Eureka! – detecting ore the Archimedes way - Earth Learning Idea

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1 Earthlearningidea - Eureka! detecting ore the Archimedes way Measuring density using a stick, string, a ruler, a bucket and a bottle of water A rock that feels heavy may contain mineral ores. But number as the volume of the water displaced, and the how can we find out if rocks that feel heavy for their volume of the rock too! size really are more dense than ordinary rocks? So, hang the rock in the bucket of water, keeping d1 the same, i.e. without moving it along the stick. Then move the1000g bottle of water along the stick until it balances again, at d3 as in this diagram: d1 d3 Rocks, one with ore. Photos: Peter Kennett 1 kg The simple way to find out is to use the method discovered by the famous scientist Archimedes more than 2000 years ago. To investigate if something is heavy for its size (has a high density) or light for its size (low density) we need to measure how heavy it is (its mass) and what size it is (its volume). Then: Turning effect on the left = Turning effect on the right Finding the mass So with d1 the same, measure d3. Tie string to the centre of the stick or rod and hang it so it can swing freely. Move the string until the stick Mass of rock in water x d1 = 1000g x d3 hangs as close to horizontal as possible. Tie the litre bottle of water (weighing one kilogram or 1000 grams) So mass of rock in water = 1000g x d3 near one end, and the rock to the other end and then d1 Mass of rock in air mass of rock in water = 1000d2 1000d3 balance them as in the diagram: d1 d1 Volume of rock = 1000d2 1000d3 cm3 d1 d1 d1 d2 Density = mass of rock = 1000d2 1000d2 - 1000d3 Volume d1 d1 d1 This cancels down to: Density of rock = d2 g cm-3 (d2 - d3) 1 kg So by measuring just d2 (in experiment 1) and d3 (in experiment 2) you can calculate the density directly. Since the turning effect is the same on one side of the stick as the other then: Turning effect on the left = Turning effect on the right Mass of rock x distance d1 = Mass of water bottle x distance d2 i.e. Mass of rock (g) x d1 (cm) = 1000 (g) x d2 (cm) So measure d1 and d2 and find the mass from: Mass of rock (g) = 1000 x d2 d1 The apparatus in action Photo by Peter Kennett Finding the volume This is the clever bit Archimedes Principle. If the Which rock is the most dense? rock is hung in water it will appear lighter. The Now you have a method to find the density of any rock, apparent loss of mass is the mass of water displaced. or anything else of a similar size. You can use this to -3 Since water has a density of 1g cm , this is the same find which are the most dense rocks the ones that are most likely to contain valuable minerals. 1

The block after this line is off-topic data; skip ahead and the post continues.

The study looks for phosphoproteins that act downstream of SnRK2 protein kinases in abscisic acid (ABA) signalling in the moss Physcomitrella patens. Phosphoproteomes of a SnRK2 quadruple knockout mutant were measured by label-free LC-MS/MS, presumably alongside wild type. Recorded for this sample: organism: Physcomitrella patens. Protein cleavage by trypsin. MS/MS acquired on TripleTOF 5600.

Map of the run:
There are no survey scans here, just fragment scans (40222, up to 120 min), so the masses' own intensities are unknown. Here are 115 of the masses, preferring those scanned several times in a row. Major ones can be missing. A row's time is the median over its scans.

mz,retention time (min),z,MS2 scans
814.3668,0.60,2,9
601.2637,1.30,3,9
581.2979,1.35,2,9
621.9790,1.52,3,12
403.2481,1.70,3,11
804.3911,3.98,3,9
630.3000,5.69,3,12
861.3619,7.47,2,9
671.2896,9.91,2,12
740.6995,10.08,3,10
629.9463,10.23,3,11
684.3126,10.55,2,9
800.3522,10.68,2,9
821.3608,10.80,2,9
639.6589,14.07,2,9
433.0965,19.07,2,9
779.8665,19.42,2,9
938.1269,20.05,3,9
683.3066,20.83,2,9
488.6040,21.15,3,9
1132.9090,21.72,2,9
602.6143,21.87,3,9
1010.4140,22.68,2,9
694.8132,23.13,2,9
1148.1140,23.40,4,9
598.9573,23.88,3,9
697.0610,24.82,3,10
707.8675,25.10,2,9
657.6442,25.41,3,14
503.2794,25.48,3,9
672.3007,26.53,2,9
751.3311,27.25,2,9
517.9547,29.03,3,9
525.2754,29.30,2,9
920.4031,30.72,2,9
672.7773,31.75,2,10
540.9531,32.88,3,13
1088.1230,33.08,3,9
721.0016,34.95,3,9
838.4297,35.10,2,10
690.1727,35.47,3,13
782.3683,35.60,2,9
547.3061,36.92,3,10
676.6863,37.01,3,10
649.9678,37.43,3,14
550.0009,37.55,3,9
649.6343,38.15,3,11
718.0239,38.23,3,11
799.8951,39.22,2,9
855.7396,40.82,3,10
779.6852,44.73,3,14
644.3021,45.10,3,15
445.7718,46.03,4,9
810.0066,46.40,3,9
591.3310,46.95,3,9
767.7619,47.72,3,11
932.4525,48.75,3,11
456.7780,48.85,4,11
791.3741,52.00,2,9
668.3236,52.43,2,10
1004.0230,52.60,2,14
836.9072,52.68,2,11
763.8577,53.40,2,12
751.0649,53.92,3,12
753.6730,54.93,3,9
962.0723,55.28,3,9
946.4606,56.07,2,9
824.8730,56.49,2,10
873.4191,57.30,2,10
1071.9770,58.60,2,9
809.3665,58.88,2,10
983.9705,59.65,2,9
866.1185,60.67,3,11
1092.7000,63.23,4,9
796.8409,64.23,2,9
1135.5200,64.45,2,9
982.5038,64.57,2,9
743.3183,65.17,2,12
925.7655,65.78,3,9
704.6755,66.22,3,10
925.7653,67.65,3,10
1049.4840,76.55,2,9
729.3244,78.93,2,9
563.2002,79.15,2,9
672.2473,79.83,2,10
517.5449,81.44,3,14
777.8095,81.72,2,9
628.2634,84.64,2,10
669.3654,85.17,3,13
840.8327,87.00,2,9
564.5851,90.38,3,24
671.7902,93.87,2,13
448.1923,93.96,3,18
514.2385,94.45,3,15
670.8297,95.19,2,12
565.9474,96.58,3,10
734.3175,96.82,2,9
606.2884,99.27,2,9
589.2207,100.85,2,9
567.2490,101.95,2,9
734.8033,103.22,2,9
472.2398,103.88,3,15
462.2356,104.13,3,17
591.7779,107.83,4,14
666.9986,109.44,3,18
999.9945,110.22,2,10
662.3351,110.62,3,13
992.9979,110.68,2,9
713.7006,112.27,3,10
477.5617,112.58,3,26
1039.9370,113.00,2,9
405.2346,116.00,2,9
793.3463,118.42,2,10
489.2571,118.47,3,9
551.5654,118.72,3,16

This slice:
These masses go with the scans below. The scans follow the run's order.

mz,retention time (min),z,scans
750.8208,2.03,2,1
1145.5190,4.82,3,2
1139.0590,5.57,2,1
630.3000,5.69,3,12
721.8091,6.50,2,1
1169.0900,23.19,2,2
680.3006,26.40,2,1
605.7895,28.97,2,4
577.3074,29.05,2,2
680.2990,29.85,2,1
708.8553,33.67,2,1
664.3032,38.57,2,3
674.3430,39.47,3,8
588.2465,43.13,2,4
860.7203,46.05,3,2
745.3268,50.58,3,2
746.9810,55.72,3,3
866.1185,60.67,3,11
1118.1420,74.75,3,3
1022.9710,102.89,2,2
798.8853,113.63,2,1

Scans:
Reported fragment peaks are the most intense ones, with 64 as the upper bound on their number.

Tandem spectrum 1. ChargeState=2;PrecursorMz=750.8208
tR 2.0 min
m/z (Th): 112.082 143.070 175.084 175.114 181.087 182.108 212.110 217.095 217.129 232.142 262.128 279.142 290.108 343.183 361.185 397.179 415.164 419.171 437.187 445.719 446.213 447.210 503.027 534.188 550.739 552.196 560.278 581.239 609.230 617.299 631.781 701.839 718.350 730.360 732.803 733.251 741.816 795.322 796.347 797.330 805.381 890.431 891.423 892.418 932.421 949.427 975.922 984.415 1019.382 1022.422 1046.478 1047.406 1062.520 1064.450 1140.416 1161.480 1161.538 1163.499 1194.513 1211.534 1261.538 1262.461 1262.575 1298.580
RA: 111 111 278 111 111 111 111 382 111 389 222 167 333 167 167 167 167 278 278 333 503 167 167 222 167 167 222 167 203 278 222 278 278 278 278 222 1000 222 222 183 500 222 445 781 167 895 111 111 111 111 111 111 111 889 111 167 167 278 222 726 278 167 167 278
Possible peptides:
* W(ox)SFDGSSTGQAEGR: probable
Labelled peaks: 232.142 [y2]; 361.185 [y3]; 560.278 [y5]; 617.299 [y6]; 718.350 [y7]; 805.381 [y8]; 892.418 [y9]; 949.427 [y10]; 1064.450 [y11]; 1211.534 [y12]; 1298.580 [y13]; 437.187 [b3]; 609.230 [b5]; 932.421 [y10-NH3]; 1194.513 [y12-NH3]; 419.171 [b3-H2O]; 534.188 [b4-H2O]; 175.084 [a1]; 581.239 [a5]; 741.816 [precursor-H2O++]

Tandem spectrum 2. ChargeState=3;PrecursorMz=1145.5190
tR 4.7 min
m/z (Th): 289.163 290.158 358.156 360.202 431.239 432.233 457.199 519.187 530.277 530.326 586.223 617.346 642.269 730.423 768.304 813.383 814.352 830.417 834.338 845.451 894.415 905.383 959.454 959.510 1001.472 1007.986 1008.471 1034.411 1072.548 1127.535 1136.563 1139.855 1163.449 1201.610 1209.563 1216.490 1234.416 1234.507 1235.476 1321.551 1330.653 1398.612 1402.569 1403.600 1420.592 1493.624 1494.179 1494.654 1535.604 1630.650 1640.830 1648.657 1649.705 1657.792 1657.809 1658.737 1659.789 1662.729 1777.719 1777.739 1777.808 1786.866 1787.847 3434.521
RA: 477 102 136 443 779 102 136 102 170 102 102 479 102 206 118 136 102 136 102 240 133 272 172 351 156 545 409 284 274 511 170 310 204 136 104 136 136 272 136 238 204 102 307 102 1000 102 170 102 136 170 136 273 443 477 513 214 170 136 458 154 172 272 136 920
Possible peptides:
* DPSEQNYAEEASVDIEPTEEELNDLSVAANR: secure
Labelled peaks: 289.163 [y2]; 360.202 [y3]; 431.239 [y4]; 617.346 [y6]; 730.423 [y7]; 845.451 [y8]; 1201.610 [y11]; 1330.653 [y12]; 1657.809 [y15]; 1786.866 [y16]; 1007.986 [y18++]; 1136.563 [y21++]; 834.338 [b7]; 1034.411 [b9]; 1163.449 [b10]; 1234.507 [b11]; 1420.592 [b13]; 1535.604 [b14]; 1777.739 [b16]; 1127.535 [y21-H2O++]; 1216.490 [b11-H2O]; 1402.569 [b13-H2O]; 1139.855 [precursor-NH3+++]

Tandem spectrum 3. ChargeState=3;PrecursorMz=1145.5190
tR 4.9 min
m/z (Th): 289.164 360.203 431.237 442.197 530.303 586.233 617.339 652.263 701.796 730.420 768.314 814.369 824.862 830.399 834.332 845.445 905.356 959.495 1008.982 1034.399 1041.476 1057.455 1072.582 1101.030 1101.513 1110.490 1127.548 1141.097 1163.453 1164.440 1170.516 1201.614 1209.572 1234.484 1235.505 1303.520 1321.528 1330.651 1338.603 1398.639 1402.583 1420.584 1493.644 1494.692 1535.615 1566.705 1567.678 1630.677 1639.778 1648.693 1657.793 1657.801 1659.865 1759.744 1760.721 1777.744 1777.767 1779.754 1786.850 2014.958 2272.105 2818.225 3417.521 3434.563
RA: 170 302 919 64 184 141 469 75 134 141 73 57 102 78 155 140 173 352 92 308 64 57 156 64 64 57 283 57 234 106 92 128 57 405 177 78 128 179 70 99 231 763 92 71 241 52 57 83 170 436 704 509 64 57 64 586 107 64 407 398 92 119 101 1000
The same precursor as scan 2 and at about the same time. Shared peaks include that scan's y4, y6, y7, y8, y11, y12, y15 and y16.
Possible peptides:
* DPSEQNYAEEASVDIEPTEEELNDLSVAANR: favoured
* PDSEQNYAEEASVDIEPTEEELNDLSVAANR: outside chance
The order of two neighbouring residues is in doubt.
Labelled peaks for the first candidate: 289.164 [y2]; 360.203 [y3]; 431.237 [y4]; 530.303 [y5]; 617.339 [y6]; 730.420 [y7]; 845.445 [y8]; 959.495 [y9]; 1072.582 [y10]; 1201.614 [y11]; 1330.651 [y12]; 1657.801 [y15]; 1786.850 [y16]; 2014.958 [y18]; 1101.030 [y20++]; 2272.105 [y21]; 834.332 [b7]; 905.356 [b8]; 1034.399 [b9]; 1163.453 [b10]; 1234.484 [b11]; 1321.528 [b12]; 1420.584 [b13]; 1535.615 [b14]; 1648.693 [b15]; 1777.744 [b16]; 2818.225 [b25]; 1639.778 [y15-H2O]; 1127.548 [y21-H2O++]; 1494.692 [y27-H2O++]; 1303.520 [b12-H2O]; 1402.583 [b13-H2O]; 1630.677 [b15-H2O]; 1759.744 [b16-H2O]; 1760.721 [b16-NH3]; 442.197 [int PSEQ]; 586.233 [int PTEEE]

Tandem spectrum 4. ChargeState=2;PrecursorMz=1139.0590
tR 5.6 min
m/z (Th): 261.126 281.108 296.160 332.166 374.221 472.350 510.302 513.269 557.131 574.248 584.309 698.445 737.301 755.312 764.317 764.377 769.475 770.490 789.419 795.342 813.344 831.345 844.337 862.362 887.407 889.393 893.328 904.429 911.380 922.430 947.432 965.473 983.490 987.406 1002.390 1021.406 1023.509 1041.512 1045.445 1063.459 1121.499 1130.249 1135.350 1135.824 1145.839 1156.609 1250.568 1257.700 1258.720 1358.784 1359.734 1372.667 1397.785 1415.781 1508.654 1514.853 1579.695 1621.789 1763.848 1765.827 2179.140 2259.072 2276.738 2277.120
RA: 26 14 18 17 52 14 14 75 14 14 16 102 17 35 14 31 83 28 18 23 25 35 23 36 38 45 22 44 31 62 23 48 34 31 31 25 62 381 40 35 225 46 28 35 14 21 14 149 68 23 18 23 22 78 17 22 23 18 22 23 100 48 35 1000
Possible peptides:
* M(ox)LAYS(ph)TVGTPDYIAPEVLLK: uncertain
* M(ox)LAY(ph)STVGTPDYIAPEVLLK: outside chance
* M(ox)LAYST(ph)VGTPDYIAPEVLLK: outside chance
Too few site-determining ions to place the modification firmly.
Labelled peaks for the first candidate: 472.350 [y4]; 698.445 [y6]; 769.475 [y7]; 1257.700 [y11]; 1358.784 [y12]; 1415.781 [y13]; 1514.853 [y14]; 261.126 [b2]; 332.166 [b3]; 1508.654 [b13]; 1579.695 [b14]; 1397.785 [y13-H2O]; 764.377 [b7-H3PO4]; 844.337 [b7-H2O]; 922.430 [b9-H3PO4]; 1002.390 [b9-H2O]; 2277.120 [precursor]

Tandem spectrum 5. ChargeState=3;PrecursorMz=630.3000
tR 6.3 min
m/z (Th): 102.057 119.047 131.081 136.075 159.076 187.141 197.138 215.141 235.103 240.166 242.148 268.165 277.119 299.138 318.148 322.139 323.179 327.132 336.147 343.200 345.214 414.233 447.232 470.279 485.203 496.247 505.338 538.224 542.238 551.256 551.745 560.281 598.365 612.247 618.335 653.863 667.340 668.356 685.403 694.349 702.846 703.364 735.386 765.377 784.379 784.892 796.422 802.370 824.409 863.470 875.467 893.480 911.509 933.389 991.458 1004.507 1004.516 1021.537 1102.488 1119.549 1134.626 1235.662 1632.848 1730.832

2 Earthlearningidea - The back up: Underlying principles: This activity depends on Archimedes Title: Eureka! detecting ore the Archimedes way. Principle that a body immersed in a fluid is buoyed up by a force equal to the weight of Subtitle: Measuring density using a stick, string, a the displaced fluid. ruler, a bucket and a bottle of water. The apparatus uses the Principle of Moments, that the turning effect on one side of a pivot Topic: Using very simple apparatus to measure (force x distance) is the same as that on the density. other side. This is based on another of Archimedes discoveries the lever. Age range of pupils: 11 - 18 years Thinking skill development: Time needed to complete activity: 20 mins The appreciation that density is the result of two factors, mass and volume, and that patterns of Pupil learning outcomes: Pupils can: density can be found, involves construction. manipulate simple apparatus; take accurate distance measurements; Resource list: do simple calculations; a straight stick, rod or beam around a metre describe density as a measure of mass long related to volume. a known mass, e.g. a litre bottle full of water (1 litre of water = 1 kilogram = 1000 grams) Context: string This activity shows that fairly sophisticated a ruler or tape measure measurements can sometimes be made with very a bucket of water simple apparatus. something to hang the apparatus from rocks to be measured these can be large Following up the activity: mineral specimens, as shown in the photos You could tell the Archimedes story to your pupils. Archimedes had been asked by the King to find Useful links: out if his crown was made of pure gold or if some To find more detail of Archimedes story and his lighter metals had been mixed with the gold. To do many other achievements, type his name into a this he realised that he needed to measure the search engine like Google. density of the crown. If the density was too low, then a lighter metal must have been mixed with Source: Idea and diagrams from John Perry of the gold. It was easy to measure the mass of the Keele University Education Department (after crown, but difficult to measure the volume of this Archimedes). odd-shaped object. This was when Archimedes took a bath it was so full that it overflowed, and he realised that he had discovered a method of measuring volume. Fill a container with water, drop the object in, and the amount of water that overflows has the same volume as the object the Archimedes Principle. It is said that Archimedes was so excited about his discovery that he ran from his bath, naked through the streets, shouting, Eureka! Greek for I have found it! According to the story, he found that some of the gold was missing from the crown and so the King had the goldsmith beheaded. Earthlearningidea team. The Earthlearningidea team seeks to produce a teaching idea every week, at minimal cost, with minimal resources, for teacher educators and teachers of Earth science through school-level geography or science, with an online discussion around every idea in order to develop a global support network. Earthlearningidea has little funding and is produced largely by voluntary effort. Copyright is waived for original material contained in this activity if it is required for use within the laboratory or classroom. Copyright material contained herein from other publishers rests with them. Any organisation wishing to use this material should contact the Earthlearningidea team. Every effort has been made to locate and contact copyright holders of materials included in this activity in order to obtain their permission. Please contact us if, however, you believe your copyright is being infringed: we welcome any information that will help us to update our records. If you have any difficulty with the readability of these documents, please contact the Earthlearningidea team for further help. Contact the Earthlearningidea team at: [email protected] 2